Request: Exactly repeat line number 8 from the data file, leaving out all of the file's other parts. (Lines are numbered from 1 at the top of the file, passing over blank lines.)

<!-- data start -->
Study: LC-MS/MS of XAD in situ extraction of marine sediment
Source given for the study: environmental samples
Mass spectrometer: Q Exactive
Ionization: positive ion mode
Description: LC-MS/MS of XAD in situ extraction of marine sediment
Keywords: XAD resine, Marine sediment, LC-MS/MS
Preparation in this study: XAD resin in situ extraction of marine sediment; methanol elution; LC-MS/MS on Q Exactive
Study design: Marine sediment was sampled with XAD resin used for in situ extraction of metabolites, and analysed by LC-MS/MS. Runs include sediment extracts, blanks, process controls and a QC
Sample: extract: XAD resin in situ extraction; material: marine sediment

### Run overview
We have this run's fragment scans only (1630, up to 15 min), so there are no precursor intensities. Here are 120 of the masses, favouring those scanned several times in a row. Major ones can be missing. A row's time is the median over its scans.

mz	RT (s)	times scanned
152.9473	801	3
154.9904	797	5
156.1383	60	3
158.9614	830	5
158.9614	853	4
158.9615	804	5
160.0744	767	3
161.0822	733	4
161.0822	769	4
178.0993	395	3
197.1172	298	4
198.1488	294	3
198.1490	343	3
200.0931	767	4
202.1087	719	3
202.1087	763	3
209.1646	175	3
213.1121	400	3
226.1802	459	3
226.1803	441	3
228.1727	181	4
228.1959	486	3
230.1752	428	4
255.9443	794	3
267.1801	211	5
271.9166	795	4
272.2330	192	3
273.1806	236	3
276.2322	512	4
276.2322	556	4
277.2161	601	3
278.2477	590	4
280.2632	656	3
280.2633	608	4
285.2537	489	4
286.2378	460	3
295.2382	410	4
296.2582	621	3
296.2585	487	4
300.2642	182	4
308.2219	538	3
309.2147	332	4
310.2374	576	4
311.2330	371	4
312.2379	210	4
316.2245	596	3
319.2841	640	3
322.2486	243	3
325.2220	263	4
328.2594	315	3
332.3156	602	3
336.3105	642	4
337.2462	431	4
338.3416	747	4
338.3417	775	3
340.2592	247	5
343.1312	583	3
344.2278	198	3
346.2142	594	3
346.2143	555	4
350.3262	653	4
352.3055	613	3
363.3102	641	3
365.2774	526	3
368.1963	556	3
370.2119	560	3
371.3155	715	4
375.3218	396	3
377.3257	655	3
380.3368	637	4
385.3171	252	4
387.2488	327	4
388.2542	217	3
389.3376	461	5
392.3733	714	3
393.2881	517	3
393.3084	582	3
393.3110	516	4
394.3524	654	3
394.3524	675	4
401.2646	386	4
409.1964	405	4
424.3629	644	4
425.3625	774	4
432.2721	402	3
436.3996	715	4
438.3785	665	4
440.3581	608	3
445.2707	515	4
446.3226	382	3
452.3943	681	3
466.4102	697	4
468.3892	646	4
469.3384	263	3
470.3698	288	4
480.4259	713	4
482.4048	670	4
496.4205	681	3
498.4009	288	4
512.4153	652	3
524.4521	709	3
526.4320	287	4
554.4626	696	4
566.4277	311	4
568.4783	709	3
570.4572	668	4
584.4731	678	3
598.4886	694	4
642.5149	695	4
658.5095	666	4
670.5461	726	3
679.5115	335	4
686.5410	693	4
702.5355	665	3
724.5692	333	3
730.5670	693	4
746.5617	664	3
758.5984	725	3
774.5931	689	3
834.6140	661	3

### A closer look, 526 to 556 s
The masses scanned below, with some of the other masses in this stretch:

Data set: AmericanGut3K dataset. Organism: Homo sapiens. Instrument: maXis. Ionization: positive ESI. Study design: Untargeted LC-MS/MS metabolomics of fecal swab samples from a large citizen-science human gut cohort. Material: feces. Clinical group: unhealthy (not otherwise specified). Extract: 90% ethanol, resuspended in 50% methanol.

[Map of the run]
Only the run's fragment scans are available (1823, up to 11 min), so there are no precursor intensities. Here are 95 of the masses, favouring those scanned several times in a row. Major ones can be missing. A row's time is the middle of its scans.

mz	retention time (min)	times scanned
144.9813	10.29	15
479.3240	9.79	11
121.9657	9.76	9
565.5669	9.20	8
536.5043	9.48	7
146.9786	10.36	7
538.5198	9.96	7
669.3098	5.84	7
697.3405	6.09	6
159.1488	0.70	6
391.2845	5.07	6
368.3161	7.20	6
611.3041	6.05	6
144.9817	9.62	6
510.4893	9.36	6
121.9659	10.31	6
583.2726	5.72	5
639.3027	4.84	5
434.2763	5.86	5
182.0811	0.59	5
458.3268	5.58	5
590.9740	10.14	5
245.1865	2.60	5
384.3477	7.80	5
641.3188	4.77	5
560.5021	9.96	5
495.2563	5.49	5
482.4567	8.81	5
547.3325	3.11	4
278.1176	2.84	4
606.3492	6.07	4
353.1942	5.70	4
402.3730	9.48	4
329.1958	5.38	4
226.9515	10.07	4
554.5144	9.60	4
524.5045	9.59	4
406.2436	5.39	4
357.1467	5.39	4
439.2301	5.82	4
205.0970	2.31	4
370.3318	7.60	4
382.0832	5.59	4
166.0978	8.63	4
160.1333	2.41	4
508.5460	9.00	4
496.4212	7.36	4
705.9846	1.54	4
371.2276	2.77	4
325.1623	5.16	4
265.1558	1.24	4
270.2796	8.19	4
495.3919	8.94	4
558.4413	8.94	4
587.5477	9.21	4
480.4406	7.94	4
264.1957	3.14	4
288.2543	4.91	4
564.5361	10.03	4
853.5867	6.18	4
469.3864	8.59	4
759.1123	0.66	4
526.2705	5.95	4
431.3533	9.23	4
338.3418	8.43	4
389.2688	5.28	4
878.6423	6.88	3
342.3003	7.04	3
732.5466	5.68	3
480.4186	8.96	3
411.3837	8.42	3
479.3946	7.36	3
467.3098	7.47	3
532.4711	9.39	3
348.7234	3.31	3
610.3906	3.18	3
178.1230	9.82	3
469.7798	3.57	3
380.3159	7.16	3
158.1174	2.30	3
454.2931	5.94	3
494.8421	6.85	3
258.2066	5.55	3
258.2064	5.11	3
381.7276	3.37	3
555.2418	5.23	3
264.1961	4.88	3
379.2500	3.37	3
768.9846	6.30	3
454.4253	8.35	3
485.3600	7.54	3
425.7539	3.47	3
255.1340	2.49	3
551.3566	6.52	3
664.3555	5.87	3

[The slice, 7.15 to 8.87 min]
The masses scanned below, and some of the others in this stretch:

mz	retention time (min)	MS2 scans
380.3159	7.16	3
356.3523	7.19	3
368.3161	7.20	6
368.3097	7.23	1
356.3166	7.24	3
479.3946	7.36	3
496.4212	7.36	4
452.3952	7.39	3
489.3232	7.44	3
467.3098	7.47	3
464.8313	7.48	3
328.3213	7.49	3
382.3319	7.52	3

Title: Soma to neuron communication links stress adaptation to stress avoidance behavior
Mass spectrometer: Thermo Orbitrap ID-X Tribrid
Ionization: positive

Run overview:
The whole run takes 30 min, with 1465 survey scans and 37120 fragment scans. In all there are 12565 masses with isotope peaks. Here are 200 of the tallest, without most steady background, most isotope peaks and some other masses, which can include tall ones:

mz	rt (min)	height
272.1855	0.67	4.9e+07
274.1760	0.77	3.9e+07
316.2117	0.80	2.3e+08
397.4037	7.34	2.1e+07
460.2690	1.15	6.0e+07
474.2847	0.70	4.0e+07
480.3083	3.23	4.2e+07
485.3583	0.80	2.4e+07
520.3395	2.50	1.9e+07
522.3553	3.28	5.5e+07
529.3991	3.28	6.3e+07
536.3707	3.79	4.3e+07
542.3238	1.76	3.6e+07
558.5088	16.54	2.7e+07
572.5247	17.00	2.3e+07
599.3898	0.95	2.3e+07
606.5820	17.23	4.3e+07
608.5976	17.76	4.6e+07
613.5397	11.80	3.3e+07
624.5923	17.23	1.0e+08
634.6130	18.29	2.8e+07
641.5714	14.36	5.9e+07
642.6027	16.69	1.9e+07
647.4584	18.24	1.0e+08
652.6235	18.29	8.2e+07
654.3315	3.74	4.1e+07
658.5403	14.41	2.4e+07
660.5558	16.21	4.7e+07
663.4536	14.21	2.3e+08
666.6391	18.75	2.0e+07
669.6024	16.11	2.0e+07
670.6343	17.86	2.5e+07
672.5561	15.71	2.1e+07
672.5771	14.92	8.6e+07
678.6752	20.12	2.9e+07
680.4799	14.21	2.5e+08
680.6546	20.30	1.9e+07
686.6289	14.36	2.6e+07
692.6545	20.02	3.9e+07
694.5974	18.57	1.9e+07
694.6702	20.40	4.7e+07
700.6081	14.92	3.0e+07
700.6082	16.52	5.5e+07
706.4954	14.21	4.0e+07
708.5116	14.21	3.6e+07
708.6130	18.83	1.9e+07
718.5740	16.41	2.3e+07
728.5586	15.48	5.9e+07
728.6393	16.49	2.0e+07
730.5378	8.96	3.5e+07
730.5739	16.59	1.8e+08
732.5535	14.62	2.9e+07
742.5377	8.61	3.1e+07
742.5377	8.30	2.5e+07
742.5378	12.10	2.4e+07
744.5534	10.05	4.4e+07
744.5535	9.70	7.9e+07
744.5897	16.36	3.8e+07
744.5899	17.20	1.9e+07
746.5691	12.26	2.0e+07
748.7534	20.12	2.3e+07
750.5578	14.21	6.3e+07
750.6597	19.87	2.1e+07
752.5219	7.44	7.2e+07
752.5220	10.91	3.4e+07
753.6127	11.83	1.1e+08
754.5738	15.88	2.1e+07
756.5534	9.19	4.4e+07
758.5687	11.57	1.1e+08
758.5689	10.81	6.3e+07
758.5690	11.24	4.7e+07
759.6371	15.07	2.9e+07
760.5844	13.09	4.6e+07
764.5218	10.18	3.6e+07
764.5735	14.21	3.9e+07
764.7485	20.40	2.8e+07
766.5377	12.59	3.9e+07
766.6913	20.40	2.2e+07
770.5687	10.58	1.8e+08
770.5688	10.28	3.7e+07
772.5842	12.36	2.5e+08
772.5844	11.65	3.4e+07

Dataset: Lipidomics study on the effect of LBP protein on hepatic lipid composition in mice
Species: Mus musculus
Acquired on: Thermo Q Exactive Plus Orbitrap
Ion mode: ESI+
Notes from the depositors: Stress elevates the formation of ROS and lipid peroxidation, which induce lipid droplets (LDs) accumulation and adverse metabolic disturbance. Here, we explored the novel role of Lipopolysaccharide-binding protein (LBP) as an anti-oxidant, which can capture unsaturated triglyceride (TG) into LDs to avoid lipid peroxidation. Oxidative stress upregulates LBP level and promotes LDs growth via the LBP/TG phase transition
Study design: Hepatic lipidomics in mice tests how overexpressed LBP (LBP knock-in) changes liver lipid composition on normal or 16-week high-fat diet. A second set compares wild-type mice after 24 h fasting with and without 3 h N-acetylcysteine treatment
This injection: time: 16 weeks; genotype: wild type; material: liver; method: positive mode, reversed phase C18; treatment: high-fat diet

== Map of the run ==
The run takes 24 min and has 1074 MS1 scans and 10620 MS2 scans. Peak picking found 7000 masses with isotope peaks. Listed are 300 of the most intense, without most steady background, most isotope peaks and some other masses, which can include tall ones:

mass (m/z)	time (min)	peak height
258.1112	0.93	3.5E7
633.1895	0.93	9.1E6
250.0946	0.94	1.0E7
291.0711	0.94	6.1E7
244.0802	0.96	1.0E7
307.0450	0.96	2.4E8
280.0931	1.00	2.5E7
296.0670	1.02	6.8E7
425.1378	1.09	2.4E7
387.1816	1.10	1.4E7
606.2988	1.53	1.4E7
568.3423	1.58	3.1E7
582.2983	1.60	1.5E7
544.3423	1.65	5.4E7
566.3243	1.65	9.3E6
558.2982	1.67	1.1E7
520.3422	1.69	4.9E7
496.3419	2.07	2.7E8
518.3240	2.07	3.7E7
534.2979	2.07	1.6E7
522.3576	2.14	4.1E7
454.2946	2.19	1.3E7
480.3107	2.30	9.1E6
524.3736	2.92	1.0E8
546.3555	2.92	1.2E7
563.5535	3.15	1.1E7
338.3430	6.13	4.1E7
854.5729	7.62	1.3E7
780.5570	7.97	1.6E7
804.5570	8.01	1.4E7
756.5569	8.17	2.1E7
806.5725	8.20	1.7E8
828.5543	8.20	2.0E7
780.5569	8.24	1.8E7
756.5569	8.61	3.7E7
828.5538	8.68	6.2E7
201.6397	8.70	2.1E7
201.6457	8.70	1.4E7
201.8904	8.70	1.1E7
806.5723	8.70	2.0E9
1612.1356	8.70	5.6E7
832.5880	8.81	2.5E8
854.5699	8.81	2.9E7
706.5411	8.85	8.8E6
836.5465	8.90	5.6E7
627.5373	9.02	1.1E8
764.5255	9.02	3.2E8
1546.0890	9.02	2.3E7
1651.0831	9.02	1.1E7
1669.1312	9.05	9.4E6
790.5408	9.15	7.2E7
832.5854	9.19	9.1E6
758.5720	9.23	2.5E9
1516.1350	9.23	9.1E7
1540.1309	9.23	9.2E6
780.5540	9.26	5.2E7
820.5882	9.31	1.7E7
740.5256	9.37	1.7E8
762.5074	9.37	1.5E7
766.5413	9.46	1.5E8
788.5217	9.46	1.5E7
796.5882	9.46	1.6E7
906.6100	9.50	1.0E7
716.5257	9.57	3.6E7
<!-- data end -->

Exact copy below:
Study design: Marine sediment was sampled with XAD resin used for in situ extraction of metabolites, and analysed by LC-MS/MS. Runs include sediment extracts, blanks, process controls and a QC